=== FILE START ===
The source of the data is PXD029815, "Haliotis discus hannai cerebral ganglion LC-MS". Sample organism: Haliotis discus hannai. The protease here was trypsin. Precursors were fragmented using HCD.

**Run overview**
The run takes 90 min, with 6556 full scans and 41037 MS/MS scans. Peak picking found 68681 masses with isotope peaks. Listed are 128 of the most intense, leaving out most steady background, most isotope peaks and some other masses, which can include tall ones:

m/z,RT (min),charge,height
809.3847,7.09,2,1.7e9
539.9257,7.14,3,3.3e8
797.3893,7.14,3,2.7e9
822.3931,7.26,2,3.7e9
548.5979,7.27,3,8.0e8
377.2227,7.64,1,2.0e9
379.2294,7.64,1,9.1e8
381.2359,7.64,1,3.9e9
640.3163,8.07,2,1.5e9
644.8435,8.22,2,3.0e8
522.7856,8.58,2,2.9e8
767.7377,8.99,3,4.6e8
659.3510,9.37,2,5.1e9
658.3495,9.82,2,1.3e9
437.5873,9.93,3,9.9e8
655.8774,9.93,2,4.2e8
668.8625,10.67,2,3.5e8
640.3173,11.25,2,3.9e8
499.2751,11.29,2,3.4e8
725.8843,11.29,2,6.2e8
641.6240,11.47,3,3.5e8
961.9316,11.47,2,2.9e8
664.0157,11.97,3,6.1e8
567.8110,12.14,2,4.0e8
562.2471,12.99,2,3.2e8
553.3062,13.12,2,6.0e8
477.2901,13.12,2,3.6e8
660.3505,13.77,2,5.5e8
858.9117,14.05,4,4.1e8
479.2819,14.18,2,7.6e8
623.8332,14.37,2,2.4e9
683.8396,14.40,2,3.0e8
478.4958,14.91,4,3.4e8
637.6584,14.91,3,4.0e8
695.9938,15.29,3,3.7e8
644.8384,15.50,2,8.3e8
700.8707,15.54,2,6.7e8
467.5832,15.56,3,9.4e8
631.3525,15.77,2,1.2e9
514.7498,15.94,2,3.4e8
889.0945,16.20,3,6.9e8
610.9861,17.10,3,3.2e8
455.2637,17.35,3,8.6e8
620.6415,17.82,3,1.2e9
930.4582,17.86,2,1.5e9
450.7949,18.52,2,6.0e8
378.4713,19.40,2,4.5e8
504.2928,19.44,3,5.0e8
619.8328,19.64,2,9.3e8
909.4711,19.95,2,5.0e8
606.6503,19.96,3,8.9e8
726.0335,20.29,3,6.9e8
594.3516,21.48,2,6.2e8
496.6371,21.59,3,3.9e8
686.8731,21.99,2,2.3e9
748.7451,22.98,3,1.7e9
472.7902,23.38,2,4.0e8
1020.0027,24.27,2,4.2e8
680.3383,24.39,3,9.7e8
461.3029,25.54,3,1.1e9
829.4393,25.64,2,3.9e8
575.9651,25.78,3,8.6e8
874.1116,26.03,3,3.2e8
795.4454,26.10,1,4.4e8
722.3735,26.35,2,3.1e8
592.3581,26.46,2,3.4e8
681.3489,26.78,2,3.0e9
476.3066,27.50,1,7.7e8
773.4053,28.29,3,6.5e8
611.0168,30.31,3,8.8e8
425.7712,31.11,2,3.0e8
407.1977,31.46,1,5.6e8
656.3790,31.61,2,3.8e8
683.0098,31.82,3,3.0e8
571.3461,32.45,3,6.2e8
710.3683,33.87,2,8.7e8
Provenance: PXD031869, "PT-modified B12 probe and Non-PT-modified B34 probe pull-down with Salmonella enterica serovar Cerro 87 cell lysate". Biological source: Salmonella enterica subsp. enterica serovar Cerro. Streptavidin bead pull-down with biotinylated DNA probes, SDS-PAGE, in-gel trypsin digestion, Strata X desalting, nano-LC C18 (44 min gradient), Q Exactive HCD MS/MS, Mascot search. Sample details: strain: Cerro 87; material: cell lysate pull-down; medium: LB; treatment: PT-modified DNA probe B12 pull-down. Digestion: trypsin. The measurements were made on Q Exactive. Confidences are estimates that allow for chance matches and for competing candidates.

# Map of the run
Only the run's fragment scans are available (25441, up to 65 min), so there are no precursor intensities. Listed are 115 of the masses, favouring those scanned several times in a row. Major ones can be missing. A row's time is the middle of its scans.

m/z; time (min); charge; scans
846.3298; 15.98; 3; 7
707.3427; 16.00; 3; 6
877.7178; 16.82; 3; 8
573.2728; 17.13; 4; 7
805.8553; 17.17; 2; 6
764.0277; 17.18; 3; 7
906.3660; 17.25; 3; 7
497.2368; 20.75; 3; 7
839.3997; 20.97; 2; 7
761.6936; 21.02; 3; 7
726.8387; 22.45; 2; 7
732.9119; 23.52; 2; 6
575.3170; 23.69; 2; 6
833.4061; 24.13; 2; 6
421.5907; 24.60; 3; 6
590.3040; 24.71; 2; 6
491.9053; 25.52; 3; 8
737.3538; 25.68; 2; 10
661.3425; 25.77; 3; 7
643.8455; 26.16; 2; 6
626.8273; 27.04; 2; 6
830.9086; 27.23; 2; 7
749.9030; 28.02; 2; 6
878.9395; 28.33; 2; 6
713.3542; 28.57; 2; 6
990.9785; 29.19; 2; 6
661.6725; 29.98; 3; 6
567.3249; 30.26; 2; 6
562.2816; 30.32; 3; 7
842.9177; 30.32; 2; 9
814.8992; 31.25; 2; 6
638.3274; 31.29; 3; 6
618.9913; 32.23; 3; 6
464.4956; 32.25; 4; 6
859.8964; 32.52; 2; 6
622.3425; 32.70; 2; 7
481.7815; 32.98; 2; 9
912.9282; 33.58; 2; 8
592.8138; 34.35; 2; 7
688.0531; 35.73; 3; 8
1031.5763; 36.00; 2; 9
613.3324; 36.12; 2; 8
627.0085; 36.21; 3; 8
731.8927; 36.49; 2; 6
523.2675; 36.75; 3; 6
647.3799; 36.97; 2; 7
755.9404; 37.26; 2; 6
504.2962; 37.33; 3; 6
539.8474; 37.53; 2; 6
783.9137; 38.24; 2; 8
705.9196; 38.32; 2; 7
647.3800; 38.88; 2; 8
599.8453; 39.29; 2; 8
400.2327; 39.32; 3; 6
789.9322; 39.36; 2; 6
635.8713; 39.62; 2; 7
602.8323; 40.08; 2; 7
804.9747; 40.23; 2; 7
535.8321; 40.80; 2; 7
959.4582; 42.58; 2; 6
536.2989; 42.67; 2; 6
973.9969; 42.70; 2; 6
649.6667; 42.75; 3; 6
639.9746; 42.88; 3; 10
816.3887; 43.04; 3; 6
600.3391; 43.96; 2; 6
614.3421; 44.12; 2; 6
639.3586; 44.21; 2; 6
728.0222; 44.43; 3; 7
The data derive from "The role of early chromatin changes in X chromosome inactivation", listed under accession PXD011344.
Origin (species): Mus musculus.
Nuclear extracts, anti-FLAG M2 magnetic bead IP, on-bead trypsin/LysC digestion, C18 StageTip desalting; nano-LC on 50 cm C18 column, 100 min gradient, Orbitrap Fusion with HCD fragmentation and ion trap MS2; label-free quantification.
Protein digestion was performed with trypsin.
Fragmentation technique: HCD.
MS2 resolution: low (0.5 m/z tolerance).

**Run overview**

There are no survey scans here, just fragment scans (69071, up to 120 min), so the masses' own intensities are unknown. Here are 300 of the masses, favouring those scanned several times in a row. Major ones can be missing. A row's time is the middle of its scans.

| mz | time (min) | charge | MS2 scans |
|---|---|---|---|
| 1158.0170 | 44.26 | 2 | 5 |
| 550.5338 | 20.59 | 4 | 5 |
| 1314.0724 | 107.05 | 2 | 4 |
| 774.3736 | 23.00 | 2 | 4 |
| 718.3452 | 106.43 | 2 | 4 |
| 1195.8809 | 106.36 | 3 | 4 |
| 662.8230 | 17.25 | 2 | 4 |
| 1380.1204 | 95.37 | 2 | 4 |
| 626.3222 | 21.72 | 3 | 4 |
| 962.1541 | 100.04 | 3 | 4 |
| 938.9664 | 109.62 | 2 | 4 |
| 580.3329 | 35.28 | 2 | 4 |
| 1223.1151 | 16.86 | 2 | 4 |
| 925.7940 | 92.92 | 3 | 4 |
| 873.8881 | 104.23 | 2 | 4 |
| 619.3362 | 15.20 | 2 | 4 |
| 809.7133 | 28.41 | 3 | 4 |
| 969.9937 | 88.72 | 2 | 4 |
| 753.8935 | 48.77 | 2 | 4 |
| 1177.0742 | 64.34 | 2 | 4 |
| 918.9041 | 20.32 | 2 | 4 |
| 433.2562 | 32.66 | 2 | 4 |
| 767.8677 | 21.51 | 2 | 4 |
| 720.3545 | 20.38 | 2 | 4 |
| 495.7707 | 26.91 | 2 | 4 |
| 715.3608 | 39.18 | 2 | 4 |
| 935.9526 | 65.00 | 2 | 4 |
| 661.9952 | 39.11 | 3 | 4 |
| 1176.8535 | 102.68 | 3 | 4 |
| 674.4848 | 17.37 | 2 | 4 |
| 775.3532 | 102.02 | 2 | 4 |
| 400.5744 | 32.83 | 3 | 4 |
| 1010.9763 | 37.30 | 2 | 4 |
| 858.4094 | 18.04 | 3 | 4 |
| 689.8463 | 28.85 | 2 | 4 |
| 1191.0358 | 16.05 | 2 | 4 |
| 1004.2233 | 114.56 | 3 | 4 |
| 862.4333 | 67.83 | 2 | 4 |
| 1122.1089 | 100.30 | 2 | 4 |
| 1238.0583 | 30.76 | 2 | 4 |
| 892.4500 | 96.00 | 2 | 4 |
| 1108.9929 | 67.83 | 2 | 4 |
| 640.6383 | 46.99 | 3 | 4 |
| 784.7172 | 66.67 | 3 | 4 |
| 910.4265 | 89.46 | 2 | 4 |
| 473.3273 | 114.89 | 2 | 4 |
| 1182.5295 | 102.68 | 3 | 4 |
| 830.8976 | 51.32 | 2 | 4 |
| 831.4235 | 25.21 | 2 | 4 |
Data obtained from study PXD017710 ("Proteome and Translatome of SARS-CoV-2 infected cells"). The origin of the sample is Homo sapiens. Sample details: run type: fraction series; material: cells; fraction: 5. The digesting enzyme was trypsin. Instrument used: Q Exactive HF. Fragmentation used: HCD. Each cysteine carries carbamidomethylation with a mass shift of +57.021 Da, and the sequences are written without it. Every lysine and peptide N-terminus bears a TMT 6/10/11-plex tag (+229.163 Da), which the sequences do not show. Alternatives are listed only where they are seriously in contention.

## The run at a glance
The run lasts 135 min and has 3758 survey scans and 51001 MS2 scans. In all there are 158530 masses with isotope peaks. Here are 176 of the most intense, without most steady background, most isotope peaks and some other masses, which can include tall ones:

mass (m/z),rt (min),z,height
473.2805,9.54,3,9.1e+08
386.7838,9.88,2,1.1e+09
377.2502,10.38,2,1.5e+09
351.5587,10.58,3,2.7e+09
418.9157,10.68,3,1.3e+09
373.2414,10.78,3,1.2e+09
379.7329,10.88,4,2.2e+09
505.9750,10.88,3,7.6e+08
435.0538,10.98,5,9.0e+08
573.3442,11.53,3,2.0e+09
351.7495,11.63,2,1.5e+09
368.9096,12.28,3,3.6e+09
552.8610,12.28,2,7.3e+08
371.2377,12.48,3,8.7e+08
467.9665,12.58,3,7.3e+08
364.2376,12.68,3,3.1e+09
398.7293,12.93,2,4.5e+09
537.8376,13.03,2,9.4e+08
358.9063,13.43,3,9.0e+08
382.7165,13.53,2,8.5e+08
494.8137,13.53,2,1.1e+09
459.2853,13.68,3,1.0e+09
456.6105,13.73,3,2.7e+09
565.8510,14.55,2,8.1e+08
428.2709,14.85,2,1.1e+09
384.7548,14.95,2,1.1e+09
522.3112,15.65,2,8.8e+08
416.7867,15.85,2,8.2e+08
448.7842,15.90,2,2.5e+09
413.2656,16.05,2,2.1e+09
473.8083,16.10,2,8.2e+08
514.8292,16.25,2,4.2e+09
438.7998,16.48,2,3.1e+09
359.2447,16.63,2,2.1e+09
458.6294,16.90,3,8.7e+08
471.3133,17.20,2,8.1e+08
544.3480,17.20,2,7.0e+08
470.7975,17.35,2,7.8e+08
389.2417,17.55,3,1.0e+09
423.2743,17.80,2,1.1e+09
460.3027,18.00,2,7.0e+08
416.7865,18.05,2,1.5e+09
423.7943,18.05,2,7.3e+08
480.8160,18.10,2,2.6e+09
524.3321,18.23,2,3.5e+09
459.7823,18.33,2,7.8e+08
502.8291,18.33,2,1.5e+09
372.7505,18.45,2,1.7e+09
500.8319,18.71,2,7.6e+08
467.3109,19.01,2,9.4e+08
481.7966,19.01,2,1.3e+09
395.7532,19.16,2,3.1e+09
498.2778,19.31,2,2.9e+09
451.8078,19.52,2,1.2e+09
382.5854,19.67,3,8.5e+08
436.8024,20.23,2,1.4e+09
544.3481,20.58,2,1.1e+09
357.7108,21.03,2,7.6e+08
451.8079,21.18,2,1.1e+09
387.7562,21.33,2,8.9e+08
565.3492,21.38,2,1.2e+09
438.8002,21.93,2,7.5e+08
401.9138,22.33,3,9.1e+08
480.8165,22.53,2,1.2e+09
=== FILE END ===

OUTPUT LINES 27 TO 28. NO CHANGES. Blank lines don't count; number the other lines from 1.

664.0157,11.97,3,6.1e8
567.8110,12.14,2,4.0e8